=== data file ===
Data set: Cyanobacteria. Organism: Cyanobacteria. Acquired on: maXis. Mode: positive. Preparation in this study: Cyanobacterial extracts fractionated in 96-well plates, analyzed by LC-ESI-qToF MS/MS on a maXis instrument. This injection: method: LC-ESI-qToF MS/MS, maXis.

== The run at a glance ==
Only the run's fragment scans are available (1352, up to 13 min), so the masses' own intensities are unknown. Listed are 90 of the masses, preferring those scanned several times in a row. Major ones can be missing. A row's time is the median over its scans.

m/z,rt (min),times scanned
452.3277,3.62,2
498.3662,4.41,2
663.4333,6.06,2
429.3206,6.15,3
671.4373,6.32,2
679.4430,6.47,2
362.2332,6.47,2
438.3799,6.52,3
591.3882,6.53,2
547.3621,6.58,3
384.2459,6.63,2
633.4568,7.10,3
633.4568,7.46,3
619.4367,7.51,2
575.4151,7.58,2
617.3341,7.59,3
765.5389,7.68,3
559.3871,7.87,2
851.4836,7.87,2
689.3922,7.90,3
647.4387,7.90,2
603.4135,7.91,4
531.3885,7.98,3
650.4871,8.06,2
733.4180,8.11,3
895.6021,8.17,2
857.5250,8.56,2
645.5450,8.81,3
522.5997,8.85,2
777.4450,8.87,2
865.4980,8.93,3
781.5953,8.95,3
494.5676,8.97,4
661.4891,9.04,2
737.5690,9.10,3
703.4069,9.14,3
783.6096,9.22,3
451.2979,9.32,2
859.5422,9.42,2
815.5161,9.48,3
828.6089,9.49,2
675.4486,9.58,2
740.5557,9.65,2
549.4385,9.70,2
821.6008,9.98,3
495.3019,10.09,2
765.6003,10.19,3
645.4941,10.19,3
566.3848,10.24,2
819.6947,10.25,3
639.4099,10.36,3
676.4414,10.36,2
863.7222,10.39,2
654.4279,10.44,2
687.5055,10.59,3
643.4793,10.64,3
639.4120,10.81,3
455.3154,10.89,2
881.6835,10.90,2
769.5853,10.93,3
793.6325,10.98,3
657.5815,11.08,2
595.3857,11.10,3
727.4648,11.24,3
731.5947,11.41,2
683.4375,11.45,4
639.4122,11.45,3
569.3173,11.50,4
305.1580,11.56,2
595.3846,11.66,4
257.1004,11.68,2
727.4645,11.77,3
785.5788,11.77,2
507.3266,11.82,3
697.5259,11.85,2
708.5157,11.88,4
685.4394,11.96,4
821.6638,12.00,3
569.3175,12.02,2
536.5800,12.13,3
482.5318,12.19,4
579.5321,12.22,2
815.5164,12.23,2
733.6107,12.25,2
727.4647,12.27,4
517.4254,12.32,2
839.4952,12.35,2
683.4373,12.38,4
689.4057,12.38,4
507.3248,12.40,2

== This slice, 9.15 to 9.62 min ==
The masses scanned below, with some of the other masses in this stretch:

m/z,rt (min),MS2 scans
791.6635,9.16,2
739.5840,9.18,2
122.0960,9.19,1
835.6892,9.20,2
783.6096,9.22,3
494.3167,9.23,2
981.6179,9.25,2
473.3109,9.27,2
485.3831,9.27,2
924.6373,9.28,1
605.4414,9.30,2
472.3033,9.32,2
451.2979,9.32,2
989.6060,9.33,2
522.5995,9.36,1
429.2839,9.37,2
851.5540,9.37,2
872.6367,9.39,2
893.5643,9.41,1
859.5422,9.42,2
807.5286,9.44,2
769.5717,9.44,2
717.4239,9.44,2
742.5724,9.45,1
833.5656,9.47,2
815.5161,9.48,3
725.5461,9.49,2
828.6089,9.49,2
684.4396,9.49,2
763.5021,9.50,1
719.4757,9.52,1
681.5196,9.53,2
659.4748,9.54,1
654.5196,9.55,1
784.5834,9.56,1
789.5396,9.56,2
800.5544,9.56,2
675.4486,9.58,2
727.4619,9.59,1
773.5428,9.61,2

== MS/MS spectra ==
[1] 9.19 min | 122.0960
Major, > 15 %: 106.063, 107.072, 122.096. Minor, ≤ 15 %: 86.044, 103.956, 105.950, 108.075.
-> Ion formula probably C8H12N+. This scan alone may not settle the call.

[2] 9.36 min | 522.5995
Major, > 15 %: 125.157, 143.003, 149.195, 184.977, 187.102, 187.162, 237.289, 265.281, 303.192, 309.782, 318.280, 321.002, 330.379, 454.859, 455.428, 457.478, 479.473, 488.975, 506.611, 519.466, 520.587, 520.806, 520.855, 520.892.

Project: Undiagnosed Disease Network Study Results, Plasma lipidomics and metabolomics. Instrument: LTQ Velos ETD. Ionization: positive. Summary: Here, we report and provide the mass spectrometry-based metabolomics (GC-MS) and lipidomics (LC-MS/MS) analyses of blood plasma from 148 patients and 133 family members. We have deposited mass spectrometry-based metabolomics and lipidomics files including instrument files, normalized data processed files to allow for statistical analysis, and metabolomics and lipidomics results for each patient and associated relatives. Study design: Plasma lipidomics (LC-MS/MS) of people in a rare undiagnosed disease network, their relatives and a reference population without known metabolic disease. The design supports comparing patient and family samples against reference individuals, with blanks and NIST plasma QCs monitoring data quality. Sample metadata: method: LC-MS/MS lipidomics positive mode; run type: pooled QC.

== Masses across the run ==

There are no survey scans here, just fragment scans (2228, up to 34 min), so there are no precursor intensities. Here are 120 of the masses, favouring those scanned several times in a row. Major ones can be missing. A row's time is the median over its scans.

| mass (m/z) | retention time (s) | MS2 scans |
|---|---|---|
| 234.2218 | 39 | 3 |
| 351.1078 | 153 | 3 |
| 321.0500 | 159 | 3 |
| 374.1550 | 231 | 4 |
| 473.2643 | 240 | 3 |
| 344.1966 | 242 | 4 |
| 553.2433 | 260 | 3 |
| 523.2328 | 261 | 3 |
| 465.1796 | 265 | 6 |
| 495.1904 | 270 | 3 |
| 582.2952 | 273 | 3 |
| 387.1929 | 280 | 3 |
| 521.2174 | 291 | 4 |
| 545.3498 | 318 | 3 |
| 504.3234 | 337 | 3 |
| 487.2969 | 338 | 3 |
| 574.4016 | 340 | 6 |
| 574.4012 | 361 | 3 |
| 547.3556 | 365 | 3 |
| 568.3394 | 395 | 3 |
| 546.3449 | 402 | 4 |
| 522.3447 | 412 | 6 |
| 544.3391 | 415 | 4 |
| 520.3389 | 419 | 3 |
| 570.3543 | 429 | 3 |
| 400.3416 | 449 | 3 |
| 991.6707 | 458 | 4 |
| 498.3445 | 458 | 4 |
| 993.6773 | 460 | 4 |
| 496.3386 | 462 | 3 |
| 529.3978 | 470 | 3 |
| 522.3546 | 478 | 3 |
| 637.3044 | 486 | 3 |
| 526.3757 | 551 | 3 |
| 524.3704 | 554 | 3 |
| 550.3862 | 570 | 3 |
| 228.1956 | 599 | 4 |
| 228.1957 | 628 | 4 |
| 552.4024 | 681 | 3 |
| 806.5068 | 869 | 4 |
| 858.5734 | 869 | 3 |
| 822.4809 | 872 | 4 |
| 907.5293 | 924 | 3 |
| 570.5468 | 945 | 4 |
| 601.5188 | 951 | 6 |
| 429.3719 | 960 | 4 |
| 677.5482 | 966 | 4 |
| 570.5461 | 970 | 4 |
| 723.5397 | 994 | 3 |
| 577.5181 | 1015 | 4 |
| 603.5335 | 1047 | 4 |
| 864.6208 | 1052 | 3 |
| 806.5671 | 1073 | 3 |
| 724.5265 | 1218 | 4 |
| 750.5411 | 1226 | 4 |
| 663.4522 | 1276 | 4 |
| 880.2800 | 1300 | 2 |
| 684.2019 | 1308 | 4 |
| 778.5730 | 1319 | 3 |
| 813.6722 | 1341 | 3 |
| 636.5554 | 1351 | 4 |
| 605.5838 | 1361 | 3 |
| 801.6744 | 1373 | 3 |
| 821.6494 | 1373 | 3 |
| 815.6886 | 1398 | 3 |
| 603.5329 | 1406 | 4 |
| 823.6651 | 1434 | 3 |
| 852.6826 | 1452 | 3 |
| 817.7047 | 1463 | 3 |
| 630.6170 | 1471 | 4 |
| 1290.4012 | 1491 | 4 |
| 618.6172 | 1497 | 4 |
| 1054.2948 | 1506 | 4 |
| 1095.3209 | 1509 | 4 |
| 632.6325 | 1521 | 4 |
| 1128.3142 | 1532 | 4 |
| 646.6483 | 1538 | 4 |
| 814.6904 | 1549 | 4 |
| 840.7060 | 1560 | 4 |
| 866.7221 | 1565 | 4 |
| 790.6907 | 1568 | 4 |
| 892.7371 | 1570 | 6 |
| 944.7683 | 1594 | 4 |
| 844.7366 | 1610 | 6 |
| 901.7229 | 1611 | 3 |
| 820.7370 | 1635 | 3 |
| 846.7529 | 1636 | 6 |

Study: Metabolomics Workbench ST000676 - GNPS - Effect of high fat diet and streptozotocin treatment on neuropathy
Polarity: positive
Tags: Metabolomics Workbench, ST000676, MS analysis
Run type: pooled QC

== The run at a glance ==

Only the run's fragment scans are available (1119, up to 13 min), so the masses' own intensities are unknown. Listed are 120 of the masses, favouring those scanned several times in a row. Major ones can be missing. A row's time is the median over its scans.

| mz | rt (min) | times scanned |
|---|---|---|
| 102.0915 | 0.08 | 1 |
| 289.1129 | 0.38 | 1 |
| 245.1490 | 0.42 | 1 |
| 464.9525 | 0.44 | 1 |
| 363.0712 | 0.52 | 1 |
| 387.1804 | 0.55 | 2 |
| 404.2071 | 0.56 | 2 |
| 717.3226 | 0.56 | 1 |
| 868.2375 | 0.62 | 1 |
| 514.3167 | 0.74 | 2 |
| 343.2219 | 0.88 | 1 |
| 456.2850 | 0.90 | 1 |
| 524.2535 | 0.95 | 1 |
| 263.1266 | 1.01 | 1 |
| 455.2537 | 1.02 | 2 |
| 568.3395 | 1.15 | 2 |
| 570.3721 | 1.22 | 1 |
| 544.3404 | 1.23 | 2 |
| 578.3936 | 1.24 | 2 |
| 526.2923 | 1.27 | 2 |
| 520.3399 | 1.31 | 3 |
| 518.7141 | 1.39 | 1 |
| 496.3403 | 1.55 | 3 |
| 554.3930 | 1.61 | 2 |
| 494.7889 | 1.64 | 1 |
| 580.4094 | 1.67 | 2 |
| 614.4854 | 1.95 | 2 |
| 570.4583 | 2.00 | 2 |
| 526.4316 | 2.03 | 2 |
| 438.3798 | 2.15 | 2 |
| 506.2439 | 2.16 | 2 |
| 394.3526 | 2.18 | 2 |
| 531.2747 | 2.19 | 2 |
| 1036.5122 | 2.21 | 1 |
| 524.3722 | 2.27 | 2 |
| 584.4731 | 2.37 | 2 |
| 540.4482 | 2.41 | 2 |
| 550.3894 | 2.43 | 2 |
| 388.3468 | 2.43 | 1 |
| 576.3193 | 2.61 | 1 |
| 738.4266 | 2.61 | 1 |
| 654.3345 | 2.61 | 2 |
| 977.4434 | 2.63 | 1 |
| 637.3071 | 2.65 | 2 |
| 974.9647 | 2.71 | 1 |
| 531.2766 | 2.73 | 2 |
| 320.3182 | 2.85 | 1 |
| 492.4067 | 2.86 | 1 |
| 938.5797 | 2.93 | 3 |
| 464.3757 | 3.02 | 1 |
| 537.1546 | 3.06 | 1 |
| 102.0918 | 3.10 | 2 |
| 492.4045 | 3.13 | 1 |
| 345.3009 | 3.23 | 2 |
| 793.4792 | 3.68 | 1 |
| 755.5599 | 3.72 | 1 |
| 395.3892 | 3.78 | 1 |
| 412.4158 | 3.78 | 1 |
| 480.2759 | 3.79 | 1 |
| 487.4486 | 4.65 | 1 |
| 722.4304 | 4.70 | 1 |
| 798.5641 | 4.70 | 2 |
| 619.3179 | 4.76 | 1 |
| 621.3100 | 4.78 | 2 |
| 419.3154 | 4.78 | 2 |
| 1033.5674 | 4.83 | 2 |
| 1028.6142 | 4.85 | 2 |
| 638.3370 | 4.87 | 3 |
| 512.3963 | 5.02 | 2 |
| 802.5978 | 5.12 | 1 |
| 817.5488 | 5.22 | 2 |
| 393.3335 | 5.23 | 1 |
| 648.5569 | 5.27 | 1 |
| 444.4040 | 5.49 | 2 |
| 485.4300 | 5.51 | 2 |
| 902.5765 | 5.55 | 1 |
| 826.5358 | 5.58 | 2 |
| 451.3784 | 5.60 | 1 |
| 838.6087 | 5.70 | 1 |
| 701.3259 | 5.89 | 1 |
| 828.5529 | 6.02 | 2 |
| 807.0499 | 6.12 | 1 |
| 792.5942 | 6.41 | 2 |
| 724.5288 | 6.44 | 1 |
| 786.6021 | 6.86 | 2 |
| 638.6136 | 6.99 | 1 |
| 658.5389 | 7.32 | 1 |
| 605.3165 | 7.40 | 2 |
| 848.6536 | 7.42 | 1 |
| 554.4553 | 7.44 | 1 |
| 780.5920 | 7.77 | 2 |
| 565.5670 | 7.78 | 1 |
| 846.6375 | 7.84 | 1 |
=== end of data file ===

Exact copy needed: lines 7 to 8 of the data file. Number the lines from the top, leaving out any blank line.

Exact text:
663.4333,6.06,2
429.3206,6.15,3